• Mitch Ware

Episode 2: So, What is Hospice Anyway?

In this episode, Mitch Ware defines what Hospice is and explains the difference between Hospice, Palliative and Curative care. The episode ends with an amazing short story.



“So what is hospice care again? Simply put, it's a form of palliative care for the patient and for the family that understands that his or her illness is really not responding to the curative care that they have received.

Transcript:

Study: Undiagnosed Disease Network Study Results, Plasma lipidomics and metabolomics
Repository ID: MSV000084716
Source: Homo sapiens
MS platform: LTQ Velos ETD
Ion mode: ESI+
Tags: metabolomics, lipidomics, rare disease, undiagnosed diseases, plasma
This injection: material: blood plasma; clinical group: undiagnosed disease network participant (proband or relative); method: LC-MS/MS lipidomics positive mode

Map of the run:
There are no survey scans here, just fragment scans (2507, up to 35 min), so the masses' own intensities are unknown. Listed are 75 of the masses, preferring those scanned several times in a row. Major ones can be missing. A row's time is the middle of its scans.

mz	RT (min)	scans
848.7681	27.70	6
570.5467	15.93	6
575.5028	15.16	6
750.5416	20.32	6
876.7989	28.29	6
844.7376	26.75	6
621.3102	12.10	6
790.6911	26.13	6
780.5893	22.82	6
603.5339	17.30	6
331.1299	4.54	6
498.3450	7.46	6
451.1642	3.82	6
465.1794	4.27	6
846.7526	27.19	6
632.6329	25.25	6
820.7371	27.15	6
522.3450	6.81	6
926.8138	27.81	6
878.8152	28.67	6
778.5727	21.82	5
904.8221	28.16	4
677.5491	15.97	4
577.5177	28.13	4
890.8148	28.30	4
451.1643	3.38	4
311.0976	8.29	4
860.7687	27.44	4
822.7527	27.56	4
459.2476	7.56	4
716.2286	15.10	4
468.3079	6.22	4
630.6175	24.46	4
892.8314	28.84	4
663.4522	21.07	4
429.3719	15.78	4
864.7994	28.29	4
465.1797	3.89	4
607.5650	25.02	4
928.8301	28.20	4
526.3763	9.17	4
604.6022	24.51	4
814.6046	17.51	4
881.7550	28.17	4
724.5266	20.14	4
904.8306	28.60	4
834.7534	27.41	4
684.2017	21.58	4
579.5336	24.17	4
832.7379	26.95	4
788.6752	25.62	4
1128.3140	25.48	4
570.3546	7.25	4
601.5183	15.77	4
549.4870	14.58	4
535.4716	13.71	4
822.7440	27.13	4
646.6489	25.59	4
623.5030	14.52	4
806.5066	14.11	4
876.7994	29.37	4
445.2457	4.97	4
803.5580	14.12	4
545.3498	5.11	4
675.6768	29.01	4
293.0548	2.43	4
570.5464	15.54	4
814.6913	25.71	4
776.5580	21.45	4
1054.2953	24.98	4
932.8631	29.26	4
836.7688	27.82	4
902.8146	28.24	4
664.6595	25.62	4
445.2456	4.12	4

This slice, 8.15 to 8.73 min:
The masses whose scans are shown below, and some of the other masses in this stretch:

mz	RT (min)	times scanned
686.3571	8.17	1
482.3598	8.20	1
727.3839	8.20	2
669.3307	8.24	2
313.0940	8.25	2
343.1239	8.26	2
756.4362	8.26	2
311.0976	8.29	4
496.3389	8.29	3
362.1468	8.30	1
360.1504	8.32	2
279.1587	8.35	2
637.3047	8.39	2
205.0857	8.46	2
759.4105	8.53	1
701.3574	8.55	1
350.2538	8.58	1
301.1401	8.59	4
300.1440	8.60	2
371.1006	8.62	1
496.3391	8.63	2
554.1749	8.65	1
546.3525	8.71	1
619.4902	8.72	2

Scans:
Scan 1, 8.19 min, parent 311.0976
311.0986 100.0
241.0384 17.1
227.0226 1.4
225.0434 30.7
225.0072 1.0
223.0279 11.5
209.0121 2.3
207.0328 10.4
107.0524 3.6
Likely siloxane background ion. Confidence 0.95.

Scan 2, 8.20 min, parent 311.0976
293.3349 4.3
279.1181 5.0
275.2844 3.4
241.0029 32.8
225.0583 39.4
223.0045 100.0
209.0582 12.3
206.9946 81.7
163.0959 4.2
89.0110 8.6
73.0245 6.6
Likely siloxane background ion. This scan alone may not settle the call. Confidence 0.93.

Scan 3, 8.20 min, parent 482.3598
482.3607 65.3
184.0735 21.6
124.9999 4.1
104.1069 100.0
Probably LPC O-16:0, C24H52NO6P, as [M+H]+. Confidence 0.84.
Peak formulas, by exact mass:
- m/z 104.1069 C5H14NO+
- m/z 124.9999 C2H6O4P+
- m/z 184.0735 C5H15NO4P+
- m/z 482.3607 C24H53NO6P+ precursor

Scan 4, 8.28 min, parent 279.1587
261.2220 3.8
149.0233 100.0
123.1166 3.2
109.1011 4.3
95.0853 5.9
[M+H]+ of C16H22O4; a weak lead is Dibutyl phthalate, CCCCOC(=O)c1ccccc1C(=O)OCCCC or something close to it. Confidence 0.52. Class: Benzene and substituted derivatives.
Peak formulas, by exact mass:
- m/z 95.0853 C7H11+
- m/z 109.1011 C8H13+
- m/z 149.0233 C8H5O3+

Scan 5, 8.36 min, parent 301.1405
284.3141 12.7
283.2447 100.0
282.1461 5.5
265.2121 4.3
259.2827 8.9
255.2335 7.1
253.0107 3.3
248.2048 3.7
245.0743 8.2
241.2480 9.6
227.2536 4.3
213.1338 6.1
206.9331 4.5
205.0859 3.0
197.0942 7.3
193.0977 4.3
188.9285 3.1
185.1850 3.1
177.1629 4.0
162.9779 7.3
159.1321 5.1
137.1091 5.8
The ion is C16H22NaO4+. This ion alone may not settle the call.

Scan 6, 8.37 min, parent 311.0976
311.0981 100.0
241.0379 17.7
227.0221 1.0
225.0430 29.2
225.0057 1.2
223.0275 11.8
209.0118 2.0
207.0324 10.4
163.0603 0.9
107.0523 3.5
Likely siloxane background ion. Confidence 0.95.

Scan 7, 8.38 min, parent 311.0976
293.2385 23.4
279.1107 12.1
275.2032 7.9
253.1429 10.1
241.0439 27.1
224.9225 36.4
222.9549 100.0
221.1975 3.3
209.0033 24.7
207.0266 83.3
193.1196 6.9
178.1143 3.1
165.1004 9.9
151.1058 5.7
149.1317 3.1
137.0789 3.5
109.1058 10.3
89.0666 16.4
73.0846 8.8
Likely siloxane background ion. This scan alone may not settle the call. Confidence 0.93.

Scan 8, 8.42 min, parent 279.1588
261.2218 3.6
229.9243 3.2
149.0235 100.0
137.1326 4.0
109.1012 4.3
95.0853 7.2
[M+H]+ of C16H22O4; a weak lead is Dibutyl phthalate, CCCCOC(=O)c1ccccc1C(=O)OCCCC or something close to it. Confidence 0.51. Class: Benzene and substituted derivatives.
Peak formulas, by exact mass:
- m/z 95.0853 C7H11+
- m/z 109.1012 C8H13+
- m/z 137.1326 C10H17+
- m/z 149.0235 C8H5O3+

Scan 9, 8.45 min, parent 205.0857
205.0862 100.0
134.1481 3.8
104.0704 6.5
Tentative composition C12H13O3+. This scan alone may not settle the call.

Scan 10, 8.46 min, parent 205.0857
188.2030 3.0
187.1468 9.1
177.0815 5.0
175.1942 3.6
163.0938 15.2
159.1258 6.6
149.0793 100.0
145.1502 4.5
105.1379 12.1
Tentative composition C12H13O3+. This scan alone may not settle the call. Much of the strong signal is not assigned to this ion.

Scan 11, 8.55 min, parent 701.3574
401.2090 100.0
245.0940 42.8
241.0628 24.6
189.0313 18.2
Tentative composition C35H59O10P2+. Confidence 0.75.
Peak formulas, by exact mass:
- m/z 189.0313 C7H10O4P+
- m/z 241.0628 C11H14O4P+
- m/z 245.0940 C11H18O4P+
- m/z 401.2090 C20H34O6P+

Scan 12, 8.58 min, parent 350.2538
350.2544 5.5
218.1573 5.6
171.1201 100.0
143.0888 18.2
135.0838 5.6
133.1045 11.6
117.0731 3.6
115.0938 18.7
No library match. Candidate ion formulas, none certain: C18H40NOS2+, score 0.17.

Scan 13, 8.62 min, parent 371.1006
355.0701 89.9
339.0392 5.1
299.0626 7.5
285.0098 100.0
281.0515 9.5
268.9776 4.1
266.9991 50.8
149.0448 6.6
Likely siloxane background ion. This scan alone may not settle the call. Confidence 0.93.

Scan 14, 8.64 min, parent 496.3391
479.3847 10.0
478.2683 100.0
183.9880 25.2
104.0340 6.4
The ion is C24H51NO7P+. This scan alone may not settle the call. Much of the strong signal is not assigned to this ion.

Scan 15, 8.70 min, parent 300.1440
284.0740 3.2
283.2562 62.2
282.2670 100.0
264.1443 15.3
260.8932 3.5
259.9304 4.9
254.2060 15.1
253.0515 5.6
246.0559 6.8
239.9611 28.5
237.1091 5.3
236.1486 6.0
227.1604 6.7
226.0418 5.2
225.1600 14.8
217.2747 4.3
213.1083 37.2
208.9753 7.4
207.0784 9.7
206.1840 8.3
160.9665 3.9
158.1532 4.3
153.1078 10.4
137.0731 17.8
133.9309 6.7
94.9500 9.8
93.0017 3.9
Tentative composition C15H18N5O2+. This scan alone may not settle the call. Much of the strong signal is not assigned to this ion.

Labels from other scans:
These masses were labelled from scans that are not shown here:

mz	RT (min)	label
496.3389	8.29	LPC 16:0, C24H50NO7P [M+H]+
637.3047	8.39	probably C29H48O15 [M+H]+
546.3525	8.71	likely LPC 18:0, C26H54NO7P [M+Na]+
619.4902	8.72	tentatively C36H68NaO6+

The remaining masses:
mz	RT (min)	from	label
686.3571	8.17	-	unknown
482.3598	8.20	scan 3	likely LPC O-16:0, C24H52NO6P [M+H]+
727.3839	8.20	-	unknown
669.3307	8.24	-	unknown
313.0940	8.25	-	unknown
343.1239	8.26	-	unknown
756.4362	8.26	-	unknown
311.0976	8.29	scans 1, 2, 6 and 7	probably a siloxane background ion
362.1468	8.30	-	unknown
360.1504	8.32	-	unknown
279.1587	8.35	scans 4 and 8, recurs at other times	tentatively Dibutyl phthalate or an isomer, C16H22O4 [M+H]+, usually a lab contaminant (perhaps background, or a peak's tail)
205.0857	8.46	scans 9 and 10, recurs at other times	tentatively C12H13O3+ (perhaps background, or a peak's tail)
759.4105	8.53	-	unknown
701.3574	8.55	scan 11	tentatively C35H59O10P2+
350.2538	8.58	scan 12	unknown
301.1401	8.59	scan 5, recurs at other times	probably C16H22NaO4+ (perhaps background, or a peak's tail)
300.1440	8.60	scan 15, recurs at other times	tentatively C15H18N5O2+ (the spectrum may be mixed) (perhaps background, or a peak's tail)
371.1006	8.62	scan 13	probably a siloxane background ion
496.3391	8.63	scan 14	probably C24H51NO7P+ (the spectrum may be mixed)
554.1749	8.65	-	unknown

Hello and welcome to living with hospice. I'm your host, Mitch Ware and my sidekicks? Cosmo Kramer, Who is the Alaskan? Husky Irish wolfhound. Sillier than you can imagine. Big Dog is here. And the black and white cat Charlie, also known as Boss Cat or Mr Mayor, if you will, Is here Chloe, the orange cat? The female cat is hiding somewhere as she's fairly shy. But the gang is all here. And so come on in. Have a cup of coffee. Pull up a chair and Ah, yeah, I don't mind, Charlie, if you have to move him, he's okay with that. Although he probably would prefer to sit on your lap. But that's just Charlie. So let's go back to the beginning. What is what is hospice care? Where did it start? What's the philosophy behind it? In a nutshell, hospice care is Ah, it's a philosophy whose origins date way back to the mid 18 hundreds in Europe and the Irish Sisters of Charity, headed up by Mrs Janine Garnier, adopted this philosophy and developed it when they opened up our Ladies Hospice of Dublin, Ireland, and 18 79. It works so well that they uh, they copied that model when they opened up ST Joseph's Hospice in Hackney, London in 1905 Hospice did not become a more widely known form of pound of care until Dame Cicely Saunders founded ST Christopher's House in London in early 1967. The hospice form of care has been a really a center of innovation and inside ever since. Dame Cicely was an interesting person. She had she been a nurse but was at that time working as a medical social worker, and she came upon a patient by the name of David Tasman. Shortly after the war, in 1948 David was suffering from inoperable cancer, and together they discussed her hopes for one day opening up a place that was more of, Ah, home environment, less clinical environment to take care of the terminally ill. And, ah, she hoped that it would do a better job of focusing on pain management and preparing the patient for their journey. Her methods and ideas have been adopted all over the world, and she's known as pretty much the founder of modern Hospice, inspired by name Saunders ideals students at Yale University in New Haven Connecticut invited her toe. Come and speak. They were so absolutely inspired by her that they created in, Launched the United States Hospice Movement in 1974 hospice nurse in Connecticut and an accompanying volunteer made their first hospice home care visit. That's really interesting, inasmuch as most of us that volunteer and visit our hospice patients on a regular basis, we spend a lot of time in people's homes. And up until 1974 that really wasn't a thing. Most hospice care was administered in clinics or institutions or hospitals. In 1981 Nancy Hines in Fresno, California, began caring for um, terminally ill friends. Our acquaintance is in her own home. This in patient hospice home allowed patients a place to come and spend their their final hours their 11th hour with dignity in a home setting where their family or caregivers were not able to care for them in their own homes. But they still had a home non clinical environment. In 1986 Congress made permanent this Ah, this thing called Medicare Hospice benefit, and the various states were allowed to decide whether they wanted to include hospice in their Medicaid programs Hospice Care is really a super duper version of something called palliative care in hospice care, something a patient can receive when facing the end of life. And when curative care well, it's run its course and really can no longer help. Hospice focuses on the quality of life and comfort of the patient. It also focuses on comfort for the caregivers. You know, issues like physical pain, disease symptoms. Hospice offers options for attending to the emotional and spiritual needs of an individual and and as well as their family. This comfort care is also called palliative care. Hospice care is palliative care without a curative intent in hospice care usually comes with more options. By now, you probably have heard the term pound of care too many times on this broadcasting warning. What in the world is that? Well, palliative care is treating symptoms and providing comfort first and foremost, and you'll find it in lots of other areas of medicine. It pops up everywhere. Pout of care might be offered at your clinic or a medical practitioner. It's a part of medicine that focuses on just addressing your quality of life issues like pain or anxiety, all the while. Other parts of your medical team are focusing directly on your illness or injury or whatever, and they're working on the curative solution for it. So palliative care can work in conjunction with curative care and often does. But in hospice care, the curative care element is no longer there. It's just the palette of care, and hospice care usually comes with more options. Okay, let's back up. Take a look at this. For example. You could be in the hospital for a few days or weeks with something and actually receive palliative care, which helps you with a better quality of life on that journey. And you could also receive curative care from your regular medical team, like surgeons and internists and oncologists and other specialists, all the while working in concert to address your overall medical care. Your comfort care, which is palliative care. Your curative care, which is finding a solution to your illness or injury. Many large hospitals and bigger medical organizations are developing a unique palliative care discipline in their education of new medical students and nurses. This is a team that is uniquely trained and tasked with working with you, the patient to recognize and focus on your comfort needs and check this out. Not just your physical, but also your mental and spiritual needs as well. No, they're not. They're not focusing. This part of your team doesn't focus on curative medicine. They're not there to do, um, CT scans and blood work and all of that. Try and find a cure for your ailment. That's the job of the curative. Part of your overall health team really is a wonderful way for modern medicine to evolve. And I think we're going to see more and more of that as medicine evolves and grows. Really, that's Ah, that's really pretty cool. And if you're in a hospital situation or clinic situation or outpatient situation, you may want to talk to your your health care providers in and ask if they do have a unique palliative team of palliative care team that could work with you. Okay, that's the gist of palliative care. So what is hospice care again? Simply put, it's a form of palliative care for the patient and for the family that understands that his or her illness is really not responding to the curative care that they have received. Hospice provides comprehensive comfort care for the patient but different from regular pellet of care. It extends into the support for the family just to be clear. In hospice care, all attempts to cure the person's illness are stopped, and a very comprehensive palette of type care is initiated. Another way to look at this is hospice care is a team of people. It's a team approach that specializes in end of life issues, utilizing this powder of care approach that we've been talking about. All all this is done in one highly dedicated, comprehensive program, finally tuned, well oiled, and the team is experienced, their highly trained, they're vetted, and they really, really care about their patients first and foremost, and carrying about a patient is carrying about a patient's family or caregivers. And as we proceed further into these episodes, you'll hear stories about how the hospice team has impacted not only the patient's journey but also the caregivers in the family's journey in a wonderful, very positive way. In fact, in a future episode, actually not too far down the road from this one, we're going to cover all of the many. Service is the equipment the tools just really awesome things that hospice professionals provide for every patient. But for now, let's let's leave it it. Hospice is just total quality care for end of life patients and their caregivers. Let me share a a brief story with you. When our son Matt entered into hospice care, the first thing that happened was a hospice doctor. Dr. John came to visit with us and he came to Matt's house and sat down in the family room with us. And it was just a wonderful time. He answered all our questions and he made some pretty lofty promises. Oh yeah, we we discussed mats. Medical situation. I recall vividly the doctor looking first at Matt and said, Well, man, here we are. You realize that your condition is not going to improve, right? Hey, Matt, I said Yes, I do Been looking at my wife and I, he said, You know, we can help with making this part of the journey much more comfortable with us. You're not alone. I understand. And let's go forward with this. Matt sort of interrupted and we agreed to tell you I was so relieved to encounter a doctor that really was compassionate and caring not only about Matt, but about my wife and I and Matt siblings. He really seemed genuine, you know. He really listened to us. He read our faces and our body language. They didn't seem to be in a hurry. He wasn't bored with our questions. You could tell he didn't have anything else on his mind, just us. After he'd answered all our questions, he helped us lay out a plan for dealing with Matt's care. He told us that nurses and aides would be paying us a visit the next day, and he brought up our emotional and well being, too. He shared with us that a social worker would be calling honest and she's a therapist. And, um, he also offered up a chaplain for spiritual guidance. And sure enough, the next day, a social worker and a nurse showed up at Matt's house. After they introduced themselves, they started to go through Matt's house like a mom going through her only daughter's empty, stark brand new freshman dorm room, absolutely on a mission. They made a big list of really good recommendations for additional accessories and equipment and even some handy little tools that would help Matt with his ability to get around and improve his overall quality of life. As he filled out this order for equipment, I mean literally were filling out an order form. They said, Don't worry, we'll cover the expense. No charge to you. Wow, We couldn't believe it. And ah, they provided all of this just like they said they would. I mean, I can't tell you what a blessing and relief it was. I remember thinking these people really will help Matt to reach his goal and to be able to stay in his own house. That's really what he wanted. But given his current condition, that probably wasn't gonna happen. But you know what? With the help of these two ladies and the equipment and the accessories that they brought into the house and had installed, well, they don't even know us. They didn't know us from Adam, but they helped us out, and they helped Matt to reach that goal of staying in his own house, Justus, long as he could. Wow, just just Wow, it was terrific. Now, if I haven't mentioned before, my wife and I were mats main caregivers Matt wanted to stay like I said in his own place and that that meant then later on, it meant help with showers. And in all that, and he was wow, 26 or seven years old, the time. So, uh, that was pretty much up to me to help him with that. So I left my job to be there with him. I would take him to his daily doctor visits and treatments, and his mom did, too. We spent time at Henry Ford Hospital in Detroit. She would go down for a few days. Then I would come down for a few days. I remember we found some pretty interesting restaurants while we were gallivanting around in between treatments. One that served, Ah, a special kind of fish that he really liked. Another one served buffalo burgers and he was on steroids. So he was definitely eating most anything that was put in front of him. One particular place was a a little outfit, a little mom and pop shop that made homemade ice cream. And wow, if I ever get back that way, you combat I'm going to pay them a visit. They meant a lot to Matt, and that meant a lot to me. Anyway, Due to all of this treatment and the radiation that he'd endured on his brainy, he had a stroke that November that left him partially blind and with very limited movement on his right side, he could no longer stand up on his own. In fact, a few weeks before he passed away, it was Easter weekend and I had to hold him up as he received communion from the elders in our church. But you know, I'll never forget that smile on his face. He was a piece and really taking it all in that smile touched me in places I've never been touched before. And you know what still does still does. It brought us all a sense of peace and assurance that no matter what, everything would be okay. By the way, did I mention hospice was amazing? And they're amazing people there that are very intuitive, very observant. A week or so after signing on with hospice are her hospice nurse stopped over for her regular visit Made an interesting observation. She said you all look exhausted. Well, we were We were just wiped out. We were tired. We were at war with a horrible terminal cancer and our son, we were emotionally just just done. We were just done, were physically done. But we put on a good face for our son. And ah, you know, he was tired too. Miriam saying he was sick of being sick and looking back on it. He was also putting on a pretty good face for us. I'm sure he was embarrassed that here he was grown man, college educated, and yet his parents had to do all of his caregiving, had to dress him, had to help him use the bathroom. This angel of a nurse suggested that we consider a respite visit to their inpatient facility on the south end of town. She went on to explain that in this respite visit, it would be a like a long weekend where Matt would come to their facility, be pampered by yet another amazing staff, and we, my wife and I and our other sons could be just, well, family. We could be a mom and dad again. They could be brothers again instead of caregivers. We could actually let down our guard and get some much needed quality rest their heads down on her pillow at night knowing he was in great hands. So after a very brief discussion, we all decided, Yep, that was a very good idea. As fate would have it, a bed opened up later that week. So off we went for the weekend, and I mean to tell you that nurse's description of our experience was spot on. We came to discover that this careful attention to details, the compassionate care all of it is typical of this hospice staff. They know their business, they're the best. But their main focus was on his comfort. Physical, mental and spiritual well being. This respite visit was just what we all needed. If she hadn't suggested it, we wouldn't have known about it. We didn't even know it was a thing. So we're forever grateful to her for letting us know that, and in part, that's why we have this podcast to get the word out. The word is that you're not alone. The word is that there's comfort. There's a peace to be had. There's emotional piece. There's financial peace, their spiritual peace. I always tell people that, well, hospice cares for the whole family. If, like most people, your loved one is at home, then we'll come there. No, the nurse, the other staff members. We're only a phone call away. 24 7 Volunteers like me drop by on a regular basis to give caregivers a break. We like to entertain the troops while we're there through, you know, conversation, or perhaps reading the patient's favorite book or passage aloud so they can hear it. Did I mention talking baseball? That's one of my That's one of my favorite things to do. Maybe it's just breaking out the guitar and in singing the patient's favorite songs. I really enjoy doing that. We laugh. We have so much fun And I'll tell you what. It's the fastest 45 minutes to an hour I spend each day. The idea is, well, just forgetting about all the drama of the medical situation and and just having some quality fun. Enriched time friends. Hospice is a blessing, and it's available for everyone who wants it. In our next episode, we're going to discuss issues like How do you know when the correct time is to call in hospice? Er, do they call me? I mean, how does that work and how do you apply for hospice? In the meantime, if you have questions about anything hospice related, please send us an email. You can reach us at livingwithhospice@gmail.com. We will read each and every question, and we'll answer just a CZ, many as we can right here in upcoming episodes. Thanks again for sharing your time until next time. I'm Mitch Ware for living with hospice. Have a blessed rest of your day.